In preparing Neo to come back into the world, where his body is older, his mind is twisted and exhausted and, according to New Morpheus, hooked on what the Matrix has been pumping into him for years, the new band of freedom fighters has to give him a reason to fight. For Neo this time, the choice of red pill or blue pill is framed as truth or keeping on this treadmill, day after day, forever. Neo, compared to Trinity, has little to lose, and it seems like an easy choice.
Soon, he’s given powerful emotional ammunition — seeing Trinity, in her pod of icky goo, and knowing he has a faint hope of saving her. For broken Neo, it’s his reason to fight.
For Trinity, the choice is more complicated. She has to not just decide she believes Thomas that this world is not the real one, but also that she really is the powerful woman in his video game, the woman the Matrix has socialized her to disconnect from and disbelieve. She has to weigh the bonds she has in the Matrix world against the risk of trusting her visceral memory, which tells her that her life is a fiction and, perhaps, just a mechanism of control.
When we first meet Tiffany, she’s accompanied by two young sons. Thomas is at a table with a co-worker — who’s also a handler of the new-and-improved Matrix — who crudely calls her a “MILF” before walking up and making introductions. Tiffany’s husband bursts in, takes a muffin right out of her hand, grabs a bite, and tells her they have to leave.
Tiffany’s son looks at Neo and says, “Hey, are you trying to blow my mom?”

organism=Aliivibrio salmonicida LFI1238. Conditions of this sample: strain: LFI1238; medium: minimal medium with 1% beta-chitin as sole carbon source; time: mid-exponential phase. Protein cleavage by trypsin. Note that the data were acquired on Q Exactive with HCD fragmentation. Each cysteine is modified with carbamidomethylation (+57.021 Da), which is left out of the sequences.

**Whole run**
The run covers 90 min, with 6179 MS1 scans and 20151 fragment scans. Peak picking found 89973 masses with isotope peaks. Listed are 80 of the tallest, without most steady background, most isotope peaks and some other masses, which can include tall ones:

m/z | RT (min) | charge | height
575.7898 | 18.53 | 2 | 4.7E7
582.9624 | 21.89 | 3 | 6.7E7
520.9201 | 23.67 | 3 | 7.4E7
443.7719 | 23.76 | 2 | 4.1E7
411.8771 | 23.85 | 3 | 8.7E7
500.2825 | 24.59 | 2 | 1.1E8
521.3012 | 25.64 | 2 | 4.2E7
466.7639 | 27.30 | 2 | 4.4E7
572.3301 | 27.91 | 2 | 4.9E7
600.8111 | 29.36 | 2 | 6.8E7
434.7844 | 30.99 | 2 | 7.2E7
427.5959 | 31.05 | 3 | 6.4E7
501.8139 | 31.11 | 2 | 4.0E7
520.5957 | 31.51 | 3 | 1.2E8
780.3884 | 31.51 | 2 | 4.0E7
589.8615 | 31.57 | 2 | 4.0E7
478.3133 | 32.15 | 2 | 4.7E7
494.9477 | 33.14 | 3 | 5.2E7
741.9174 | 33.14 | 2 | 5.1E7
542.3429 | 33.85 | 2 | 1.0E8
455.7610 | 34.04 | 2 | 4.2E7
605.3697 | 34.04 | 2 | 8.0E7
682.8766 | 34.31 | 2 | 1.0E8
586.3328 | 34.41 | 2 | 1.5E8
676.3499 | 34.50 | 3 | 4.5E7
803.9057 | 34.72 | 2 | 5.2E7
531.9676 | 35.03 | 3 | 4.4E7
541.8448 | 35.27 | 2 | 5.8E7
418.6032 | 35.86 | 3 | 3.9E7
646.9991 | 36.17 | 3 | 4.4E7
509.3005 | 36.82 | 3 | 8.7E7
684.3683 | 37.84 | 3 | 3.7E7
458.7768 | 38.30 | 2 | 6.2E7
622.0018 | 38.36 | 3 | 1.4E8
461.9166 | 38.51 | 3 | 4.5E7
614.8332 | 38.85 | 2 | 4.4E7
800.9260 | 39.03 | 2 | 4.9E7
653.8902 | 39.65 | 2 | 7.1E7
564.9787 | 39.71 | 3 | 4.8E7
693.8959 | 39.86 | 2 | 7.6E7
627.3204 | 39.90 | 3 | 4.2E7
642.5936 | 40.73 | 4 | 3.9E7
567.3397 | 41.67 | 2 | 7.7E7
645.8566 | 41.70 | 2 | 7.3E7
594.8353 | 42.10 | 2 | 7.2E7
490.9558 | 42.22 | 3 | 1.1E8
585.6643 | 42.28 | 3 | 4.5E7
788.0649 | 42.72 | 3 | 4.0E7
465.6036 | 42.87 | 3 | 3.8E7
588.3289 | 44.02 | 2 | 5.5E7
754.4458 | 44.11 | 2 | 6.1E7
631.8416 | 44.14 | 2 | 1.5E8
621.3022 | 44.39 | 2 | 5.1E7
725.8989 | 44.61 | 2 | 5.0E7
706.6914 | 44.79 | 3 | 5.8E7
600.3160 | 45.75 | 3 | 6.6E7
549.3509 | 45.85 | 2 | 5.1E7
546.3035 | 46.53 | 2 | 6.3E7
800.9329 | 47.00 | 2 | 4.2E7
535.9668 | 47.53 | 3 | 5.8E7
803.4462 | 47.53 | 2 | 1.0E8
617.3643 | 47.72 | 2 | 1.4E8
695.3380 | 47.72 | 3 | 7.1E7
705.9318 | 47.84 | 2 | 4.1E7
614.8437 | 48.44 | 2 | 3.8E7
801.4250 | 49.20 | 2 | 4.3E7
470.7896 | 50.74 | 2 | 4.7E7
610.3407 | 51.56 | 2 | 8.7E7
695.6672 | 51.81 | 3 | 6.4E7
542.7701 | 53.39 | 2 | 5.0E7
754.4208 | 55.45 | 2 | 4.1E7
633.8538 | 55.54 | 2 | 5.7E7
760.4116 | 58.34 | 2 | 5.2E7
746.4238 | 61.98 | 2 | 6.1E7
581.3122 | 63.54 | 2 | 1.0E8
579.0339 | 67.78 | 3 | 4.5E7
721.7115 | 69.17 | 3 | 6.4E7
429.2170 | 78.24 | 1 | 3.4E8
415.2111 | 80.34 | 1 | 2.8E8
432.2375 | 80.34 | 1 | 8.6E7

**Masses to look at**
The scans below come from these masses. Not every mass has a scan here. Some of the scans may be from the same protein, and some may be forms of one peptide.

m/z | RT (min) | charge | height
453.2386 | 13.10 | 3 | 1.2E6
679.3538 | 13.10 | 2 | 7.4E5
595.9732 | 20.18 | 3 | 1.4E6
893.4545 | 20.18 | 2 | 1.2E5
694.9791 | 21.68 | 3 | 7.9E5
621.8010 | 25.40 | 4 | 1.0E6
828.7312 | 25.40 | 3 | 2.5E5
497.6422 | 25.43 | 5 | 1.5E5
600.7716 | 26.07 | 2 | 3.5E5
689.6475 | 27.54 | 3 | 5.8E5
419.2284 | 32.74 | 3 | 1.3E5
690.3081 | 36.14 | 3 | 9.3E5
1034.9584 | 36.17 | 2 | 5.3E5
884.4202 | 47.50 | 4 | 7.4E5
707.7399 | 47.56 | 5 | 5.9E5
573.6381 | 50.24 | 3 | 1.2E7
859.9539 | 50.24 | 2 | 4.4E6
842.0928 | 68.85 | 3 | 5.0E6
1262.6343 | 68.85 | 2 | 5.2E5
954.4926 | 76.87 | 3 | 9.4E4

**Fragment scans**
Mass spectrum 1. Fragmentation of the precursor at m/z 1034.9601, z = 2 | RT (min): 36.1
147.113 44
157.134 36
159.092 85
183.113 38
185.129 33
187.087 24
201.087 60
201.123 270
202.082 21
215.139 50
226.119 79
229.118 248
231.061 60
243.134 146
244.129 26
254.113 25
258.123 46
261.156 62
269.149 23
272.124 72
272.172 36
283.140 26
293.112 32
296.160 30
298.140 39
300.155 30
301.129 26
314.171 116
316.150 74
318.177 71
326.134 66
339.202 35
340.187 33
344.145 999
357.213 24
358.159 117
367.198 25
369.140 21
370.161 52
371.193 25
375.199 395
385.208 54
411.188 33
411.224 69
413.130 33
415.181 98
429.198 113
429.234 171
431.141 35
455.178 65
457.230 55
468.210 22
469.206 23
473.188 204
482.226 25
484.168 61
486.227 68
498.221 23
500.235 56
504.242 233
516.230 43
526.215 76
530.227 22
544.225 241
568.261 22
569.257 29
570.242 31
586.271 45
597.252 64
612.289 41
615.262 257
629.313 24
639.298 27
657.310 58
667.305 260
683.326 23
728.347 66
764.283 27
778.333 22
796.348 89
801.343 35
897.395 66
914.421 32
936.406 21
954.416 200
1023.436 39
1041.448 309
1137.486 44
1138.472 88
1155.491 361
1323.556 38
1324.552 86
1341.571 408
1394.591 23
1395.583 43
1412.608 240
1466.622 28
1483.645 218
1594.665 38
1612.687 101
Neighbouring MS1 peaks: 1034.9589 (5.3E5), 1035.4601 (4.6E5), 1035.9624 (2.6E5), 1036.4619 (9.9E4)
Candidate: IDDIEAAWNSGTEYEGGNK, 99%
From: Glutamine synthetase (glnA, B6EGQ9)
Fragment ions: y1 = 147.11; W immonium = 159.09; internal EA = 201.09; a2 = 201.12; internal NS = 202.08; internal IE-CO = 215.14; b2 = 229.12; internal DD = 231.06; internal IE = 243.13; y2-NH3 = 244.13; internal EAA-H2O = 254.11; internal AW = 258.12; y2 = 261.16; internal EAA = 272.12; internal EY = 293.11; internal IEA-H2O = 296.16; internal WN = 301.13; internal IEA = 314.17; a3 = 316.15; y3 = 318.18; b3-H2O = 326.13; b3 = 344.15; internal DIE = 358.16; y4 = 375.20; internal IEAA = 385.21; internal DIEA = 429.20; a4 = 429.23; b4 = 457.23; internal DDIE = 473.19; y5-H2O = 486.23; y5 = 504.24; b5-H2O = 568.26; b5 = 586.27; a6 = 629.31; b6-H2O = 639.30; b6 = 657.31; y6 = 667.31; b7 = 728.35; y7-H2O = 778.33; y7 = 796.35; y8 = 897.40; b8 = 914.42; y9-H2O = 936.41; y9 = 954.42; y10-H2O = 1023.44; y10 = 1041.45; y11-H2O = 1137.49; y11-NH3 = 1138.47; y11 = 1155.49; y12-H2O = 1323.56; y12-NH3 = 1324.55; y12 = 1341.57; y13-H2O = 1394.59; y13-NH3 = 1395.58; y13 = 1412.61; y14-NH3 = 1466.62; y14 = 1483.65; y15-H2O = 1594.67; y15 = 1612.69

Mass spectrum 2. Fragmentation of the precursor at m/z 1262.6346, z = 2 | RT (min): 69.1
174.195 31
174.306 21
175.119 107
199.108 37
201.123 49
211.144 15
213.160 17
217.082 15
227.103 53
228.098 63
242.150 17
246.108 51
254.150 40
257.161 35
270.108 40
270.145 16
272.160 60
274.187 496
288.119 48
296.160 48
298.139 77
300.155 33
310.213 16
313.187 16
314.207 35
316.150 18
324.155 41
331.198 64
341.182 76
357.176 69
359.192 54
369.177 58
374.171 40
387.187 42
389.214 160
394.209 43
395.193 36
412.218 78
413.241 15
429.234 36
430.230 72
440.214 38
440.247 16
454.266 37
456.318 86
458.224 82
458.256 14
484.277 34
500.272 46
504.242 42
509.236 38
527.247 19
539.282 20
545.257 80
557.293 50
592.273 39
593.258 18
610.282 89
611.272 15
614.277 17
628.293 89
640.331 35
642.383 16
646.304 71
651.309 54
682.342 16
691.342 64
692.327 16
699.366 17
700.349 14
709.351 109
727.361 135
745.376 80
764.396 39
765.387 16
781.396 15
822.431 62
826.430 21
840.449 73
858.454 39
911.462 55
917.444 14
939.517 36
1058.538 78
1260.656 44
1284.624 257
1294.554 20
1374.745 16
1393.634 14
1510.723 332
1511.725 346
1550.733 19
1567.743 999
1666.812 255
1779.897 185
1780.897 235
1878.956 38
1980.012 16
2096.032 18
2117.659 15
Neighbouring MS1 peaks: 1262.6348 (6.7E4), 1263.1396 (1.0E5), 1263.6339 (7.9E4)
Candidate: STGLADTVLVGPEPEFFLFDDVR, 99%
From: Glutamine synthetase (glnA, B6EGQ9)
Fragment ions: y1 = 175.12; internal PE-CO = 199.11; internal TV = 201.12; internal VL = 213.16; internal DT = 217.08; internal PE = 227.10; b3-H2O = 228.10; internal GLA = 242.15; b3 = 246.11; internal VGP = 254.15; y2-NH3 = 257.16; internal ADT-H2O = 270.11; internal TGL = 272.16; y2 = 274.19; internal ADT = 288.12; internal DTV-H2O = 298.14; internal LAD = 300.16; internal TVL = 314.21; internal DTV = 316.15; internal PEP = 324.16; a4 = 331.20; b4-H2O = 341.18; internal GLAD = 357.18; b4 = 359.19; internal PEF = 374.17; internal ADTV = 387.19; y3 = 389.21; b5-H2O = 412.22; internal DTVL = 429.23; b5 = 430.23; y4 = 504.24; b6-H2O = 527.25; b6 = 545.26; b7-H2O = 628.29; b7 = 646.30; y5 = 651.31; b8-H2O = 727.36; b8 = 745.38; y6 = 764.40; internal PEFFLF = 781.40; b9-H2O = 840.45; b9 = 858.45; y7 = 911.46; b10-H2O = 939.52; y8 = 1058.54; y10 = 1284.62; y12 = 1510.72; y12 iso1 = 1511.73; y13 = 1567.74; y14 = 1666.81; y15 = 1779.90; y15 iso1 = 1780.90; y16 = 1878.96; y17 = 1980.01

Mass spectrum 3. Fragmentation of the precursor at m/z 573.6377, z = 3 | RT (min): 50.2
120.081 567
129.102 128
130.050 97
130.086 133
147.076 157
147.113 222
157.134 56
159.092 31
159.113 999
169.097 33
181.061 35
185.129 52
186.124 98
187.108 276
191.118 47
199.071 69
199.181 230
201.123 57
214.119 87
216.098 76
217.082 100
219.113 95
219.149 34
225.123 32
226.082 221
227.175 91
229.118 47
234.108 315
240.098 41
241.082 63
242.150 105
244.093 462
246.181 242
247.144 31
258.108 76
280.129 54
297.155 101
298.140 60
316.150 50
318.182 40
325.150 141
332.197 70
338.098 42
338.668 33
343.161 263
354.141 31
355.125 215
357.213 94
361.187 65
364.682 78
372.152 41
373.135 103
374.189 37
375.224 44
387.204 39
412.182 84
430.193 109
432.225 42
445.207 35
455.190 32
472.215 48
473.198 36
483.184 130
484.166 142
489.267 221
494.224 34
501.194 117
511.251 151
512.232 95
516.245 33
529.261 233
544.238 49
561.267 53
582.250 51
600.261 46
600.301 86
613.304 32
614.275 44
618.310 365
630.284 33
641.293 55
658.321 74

In the space of a few minutes, Tiffany is 1) sexually objectified by an observer who is also a stranger; 2) dismissed and ordered around by her husband; and 3) implied as an item of possession by her son, who seems to blanket her with a kind of ownership. In 10 years, that boy may be talking about other women as MILFs, since his father set the example that it is perfectly acceptable to take food from a woman’s hand and tell her when to leave a room.
In the midst of it all, Thomas and Tiffany shake hands. She has a flash of recognition and asks, “Have we met?” And we in the audience know that they have indeed, when they had agency over their minds and control of their bodies. At that moment when they look at each other, one sees the only moment Tiffany has where she is seen for who she is, as an individual and not an object or role.
The film’s climax, of course, asks her to discard that objectification. But she doesn’t do so at first. It’s not just to delay the cinematic payoff; it’s because this isn’t a typical movie version of love, or of heroes, or of rescuing the one in distress. And it’s here that the Matrix shows us how a hero-rescue-story should go.
In Trinity’s moment of hesitation, when Neo has put everything on the line for her, betting that she would choose to leave, he does not insult her with manipulation. He does not engage in a patronizing exposition, trying to convince her to come with him. Her agency, in that conversation with Neo, is never in question — and neither is his respect for her.
When she tells him it’s too late, he responds with an act of pure love.
“I understand,” he says.
Of course, to me, this all feels personal, as anyone who might have read all the way through to this point in the blog post might have suspected. Like the central characters in Matrix Resurrections, I am also pushing my way through mid-life. Over the past few years, I have made decisions in relationships that, in retrospect, had a lot to do with finally refusing to give my energy over to people I felt obligated to be with, who repeatedly and systematically tried to strip me of any powerful sense of myself. At the same time, almost as if the universe had been on standby, waiting, I had new people wander into my life who gave me the assumption of agency and power — and one of those who made my heart swell with deep affection and, yes, love.